The government has officially suspended the planned implementation of the 15 percent Value Added Tax (VAT) on domestic electricity consumption. The Ministry of Finance has directed both the Electricity Company of Ghana (ECG) and the Northern Electricity Distribution Company (NEDCO) to halt the imposition of the levy.
A press statement issued by the Ministry of Finance on Wednesday, February 7, 2024, conveyed that the suspension aims to facilitate extensive dialogue and seek the support of industry players and labor unions. This decision comes in response to significant concerns raised about the potential impact on consumers and businesses.
The statement read, “On behalf of the government, the Ministry would like to inform ECG and NEDCO to suspend the implementation of the VAT directive pending further engagements with key stakeholders, including organized labor.”
Initially slated to take effect from January 1, 2024, the VAT on electricity consumption above the specified maximum level for block charges was intended to support the country’s Medium-Term Revenue Strategy and the IMF-Supported Post-COVID-19 Program for Economic Growth (PC-PEG), with the goal of revenue mobilization.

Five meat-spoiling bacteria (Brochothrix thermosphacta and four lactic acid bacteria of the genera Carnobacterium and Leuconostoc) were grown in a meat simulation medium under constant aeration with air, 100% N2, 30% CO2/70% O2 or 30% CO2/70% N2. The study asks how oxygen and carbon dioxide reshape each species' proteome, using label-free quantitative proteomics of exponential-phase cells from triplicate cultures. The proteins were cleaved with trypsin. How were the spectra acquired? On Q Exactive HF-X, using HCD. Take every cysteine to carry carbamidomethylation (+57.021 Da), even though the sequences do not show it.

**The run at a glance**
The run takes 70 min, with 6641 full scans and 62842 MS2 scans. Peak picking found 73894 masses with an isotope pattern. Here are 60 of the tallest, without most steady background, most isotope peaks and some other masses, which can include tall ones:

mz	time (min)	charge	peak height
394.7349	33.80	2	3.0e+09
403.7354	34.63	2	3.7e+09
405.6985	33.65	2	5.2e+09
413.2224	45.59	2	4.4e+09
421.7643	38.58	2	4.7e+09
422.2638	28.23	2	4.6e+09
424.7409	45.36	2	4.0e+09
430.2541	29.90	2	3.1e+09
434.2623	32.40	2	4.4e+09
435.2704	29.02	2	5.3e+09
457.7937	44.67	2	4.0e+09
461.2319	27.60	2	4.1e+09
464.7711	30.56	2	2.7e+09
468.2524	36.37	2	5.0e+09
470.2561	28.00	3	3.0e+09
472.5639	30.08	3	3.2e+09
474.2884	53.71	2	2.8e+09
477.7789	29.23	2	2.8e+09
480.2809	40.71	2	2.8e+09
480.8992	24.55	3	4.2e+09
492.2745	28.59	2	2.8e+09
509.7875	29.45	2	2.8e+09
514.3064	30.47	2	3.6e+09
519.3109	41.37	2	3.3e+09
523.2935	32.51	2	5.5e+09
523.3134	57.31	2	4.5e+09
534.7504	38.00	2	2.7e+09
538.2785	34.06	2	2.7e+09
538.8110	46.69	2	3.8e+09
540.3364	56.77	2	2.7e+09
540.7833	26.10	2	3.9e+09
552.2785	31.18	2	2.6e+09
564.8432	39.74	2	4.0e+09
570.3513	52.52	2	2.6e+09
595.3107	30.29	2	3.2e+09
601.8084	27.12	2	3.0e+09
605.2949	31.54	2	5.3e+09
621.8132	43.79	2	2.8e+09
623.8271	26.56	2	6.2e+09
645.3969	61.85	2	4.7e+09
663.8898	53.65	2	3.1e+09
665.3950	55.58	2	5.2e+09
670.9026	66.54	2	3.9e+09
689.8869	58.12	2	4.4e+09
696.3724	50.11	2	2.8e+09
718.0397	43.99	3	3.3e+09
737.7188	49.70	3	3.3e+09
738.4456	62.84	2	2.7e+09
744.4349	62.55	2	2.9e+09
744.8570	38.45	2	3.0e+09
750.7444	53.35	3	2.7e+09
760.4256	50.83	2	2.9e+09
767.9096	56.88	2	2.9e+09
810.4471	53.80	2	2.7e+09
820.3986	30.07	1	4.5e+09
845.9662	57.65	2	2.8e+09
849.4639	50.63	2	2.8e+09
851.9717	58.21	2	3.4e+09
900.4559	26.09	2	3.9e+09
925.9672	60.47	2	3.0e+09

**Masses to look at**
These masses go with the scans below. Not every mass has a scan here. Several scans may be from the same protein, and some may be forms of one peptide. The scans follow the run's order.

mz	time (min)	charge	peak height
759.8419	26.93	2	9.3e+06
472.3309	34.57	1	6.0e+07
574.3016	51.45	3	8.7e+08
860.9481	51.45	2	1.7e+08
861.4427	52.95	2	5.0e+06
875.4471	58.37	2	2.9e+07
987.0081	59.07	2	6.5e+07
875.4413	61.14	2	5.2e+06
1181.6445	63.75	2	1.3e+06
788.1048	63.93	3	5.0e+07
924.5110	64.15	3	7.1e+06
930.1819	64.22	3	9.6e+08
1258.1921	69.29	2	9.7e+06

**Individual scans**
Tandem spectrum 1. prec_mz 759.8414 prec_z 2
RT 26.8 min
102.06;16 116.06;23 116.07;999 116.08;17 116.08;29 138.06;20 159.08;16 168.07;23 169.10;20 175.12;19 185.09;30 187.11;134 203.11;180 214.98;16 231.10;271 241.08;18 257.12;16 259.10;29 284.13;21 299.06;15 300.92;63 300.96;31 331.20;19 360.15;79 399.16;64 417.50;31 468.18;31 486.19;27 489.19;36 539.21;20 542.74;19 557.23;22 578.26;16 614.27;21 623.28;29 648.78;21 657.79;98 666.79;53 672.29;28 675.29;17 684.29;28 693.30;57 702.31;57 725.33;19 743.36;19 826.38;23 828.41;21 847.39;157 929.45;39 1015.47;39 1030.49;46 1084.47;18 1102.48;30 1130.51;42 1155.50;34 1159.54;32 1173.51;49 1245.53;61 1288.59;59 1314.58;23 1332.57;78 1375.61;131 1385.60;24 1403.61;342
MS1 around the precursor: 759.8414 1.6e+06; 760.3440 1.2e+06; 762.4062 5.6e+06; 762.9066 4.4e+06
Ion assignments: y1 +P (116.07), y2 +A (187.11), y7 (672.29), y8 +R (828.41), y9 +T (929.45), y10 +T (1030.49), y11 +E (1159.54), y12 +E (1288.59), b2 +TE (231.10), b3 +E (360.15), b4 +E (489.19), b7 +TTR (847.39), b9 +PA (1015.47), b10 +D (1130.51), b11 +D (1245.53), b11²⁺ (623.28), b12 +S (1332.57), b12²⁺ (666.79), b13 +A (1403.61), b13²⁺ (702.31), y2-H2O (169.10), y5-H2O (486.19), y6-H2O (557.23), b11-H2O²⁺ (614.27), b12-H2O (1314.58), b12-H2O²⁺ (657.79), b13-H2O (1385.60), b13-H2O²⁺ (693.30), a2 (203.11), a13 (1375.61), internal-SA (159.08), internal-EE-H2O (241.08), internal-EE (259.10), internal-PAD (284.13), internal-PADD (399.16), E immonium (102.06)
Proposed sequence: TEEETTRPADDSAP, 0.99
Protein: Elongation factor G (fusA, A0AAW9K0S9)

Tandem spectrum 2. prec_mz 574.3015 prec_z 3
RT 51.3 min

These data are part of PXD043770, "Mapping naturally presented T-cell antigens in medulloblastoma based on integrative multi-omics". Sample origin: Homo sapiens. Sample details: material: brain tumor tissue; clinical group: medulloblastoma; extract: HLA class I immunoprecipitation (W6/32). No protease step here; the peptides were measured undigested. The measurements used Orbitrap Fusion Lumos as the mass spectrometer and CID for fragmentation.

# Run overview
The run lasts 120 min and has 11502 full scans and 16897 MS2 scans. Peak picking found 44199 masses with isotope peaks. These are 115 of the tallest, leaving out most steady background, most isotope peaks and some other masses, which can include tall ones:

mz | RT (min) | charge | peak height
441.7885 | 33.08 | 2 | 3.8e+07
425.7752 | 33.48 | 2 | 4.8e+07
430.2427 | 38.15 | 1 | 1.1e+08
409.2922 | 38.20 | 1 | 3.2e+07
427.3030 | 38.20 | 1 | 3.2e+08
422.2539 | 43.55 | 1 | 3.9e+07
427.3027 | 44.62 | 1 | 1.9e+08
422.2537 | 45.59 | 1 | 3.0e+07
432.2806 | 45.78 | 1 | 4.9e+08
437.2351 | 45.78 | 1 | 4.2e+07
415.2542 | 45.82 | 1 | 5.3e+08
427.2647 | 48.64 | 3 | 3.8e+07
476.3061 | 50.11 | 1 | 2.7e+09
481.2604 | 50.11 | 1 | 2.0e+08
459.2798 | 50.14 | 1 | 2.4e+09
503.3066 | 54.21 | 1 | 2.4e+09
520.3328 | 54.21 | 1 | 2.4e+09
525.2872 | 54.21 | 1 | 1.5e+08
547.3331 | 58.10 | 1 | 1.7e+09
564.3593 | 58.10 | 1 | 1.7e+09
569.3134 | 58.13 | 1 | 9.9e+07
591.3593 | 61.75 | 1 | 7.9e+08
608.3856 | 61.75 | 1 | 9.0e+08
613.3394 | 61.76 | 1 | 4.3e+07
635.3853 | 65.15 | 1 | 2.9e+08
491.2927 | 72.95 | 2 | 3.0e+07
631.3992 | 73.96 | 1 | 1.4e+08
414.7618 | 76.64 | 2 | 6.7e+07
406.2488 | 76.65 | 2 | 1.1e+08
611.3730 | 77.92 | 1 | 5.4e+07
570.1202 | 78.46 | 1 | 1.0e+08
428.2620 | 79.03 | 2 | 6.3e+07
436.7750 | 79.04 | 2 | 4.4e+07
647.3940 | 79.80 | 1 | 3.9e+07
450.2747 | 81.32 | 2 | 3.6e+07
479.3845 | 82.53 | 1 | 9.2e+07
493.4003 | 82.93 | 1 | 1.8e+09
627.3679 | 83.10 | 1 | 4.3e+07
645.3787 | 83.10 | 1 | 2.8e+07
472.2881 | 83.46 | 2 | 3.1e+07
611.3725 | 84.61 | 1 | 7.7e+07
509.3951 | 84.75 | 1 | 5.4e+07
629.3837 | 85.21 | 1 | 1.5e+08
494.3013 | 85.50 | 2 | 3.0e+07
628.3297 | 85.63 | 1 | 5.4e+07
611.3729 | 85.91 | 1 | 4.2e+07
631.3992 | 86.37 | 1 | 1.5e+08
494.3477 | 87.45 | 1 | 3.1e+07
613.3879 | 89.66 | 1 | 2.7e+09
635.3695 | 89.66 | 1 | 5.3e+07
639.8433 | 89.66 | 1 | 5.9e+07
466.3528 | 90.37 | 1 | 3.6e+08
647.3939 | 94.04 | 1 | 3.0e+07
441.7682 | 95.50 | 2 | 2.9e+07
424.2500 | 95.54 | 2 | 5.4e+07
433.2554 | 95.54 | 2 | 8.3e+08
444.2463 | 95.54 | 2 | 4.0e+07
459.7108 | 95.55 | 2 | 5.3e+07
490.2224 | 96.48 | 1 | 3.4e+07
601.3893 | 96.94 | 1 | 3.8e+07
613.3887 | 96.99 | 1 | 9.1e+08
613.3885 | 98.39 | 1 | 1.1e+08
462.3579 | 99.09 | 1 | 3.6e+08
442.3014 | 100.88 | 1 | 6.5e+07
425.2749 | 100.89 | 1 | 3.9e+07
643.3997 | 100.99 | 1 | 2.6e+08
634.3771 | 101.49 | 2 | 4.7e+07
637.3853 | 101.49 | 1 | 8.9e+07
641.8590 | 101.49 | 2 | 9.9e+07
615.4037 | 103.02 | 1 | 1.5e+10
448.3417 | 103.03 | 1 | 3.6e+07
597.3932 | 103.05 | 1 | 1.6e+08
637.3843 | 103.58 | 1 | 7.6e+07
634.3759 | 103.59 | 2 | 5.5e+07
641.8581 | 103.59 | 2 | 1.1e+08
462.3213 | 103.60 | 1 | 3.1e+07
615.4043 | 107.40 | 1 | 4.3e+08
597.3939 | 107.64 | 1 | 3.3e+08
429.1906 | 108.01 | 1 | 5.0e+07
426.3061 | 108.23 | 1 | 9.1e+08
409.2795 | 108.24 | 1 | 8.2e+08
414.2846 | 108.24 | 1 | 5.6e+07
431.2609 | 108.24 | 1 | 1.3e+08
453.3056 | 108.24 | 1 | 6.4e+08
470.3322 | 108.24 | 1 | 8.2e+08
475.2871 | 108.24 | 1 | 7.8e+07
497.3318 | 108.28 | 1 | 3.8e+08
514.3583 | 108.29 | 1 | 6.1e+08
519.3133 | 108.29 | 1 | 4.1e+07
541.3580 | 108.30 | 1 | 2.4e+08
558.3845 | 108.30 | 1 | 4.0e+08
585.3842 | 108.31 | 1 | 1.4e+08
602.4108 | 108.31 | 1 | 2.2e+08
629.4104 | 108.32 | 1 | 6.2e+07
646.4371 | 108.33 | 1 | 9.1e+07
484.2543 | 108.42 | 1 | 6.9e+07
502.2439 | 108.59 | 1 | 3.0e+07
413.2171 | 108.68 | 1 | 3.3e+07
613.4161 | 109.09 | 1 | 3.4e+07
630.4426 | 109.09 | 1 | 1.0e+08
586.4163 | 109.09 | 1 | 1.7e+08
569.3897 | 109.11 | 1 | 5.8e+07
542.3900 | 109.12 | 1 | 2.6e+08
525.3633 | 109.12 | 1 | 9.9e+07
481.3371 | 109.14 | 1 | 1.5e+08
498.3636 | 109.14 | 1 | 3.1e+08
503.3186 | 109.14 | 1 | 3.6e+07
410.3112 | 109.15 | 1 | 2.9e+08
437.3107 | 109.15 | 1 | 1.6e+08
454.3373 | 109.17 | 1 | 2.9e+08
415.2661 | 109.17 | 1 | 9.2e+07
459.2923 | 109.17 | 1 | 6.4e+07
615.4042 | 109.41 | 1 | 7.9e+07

However, facing opposition from various interest groups who deemed it punitive and poorly conceived, the government decided to suspend the directive. Reports earlier indicated that the government was considering discussions with the IMF to address the anticipated revenue shortfall.
The Ministry expects the engagements with stakeholders to result in innovative, robust, and inclusive approaches to bridge the existing fiscal gap while enhancing economic resilience. Organized Labor had planned a nationwide demonstration on February 13, 2024, urging the government to withdraw the directive, and earlier reports suggested the possibility of a nationwide strike if the VAT directive is not revoked after the demonstration.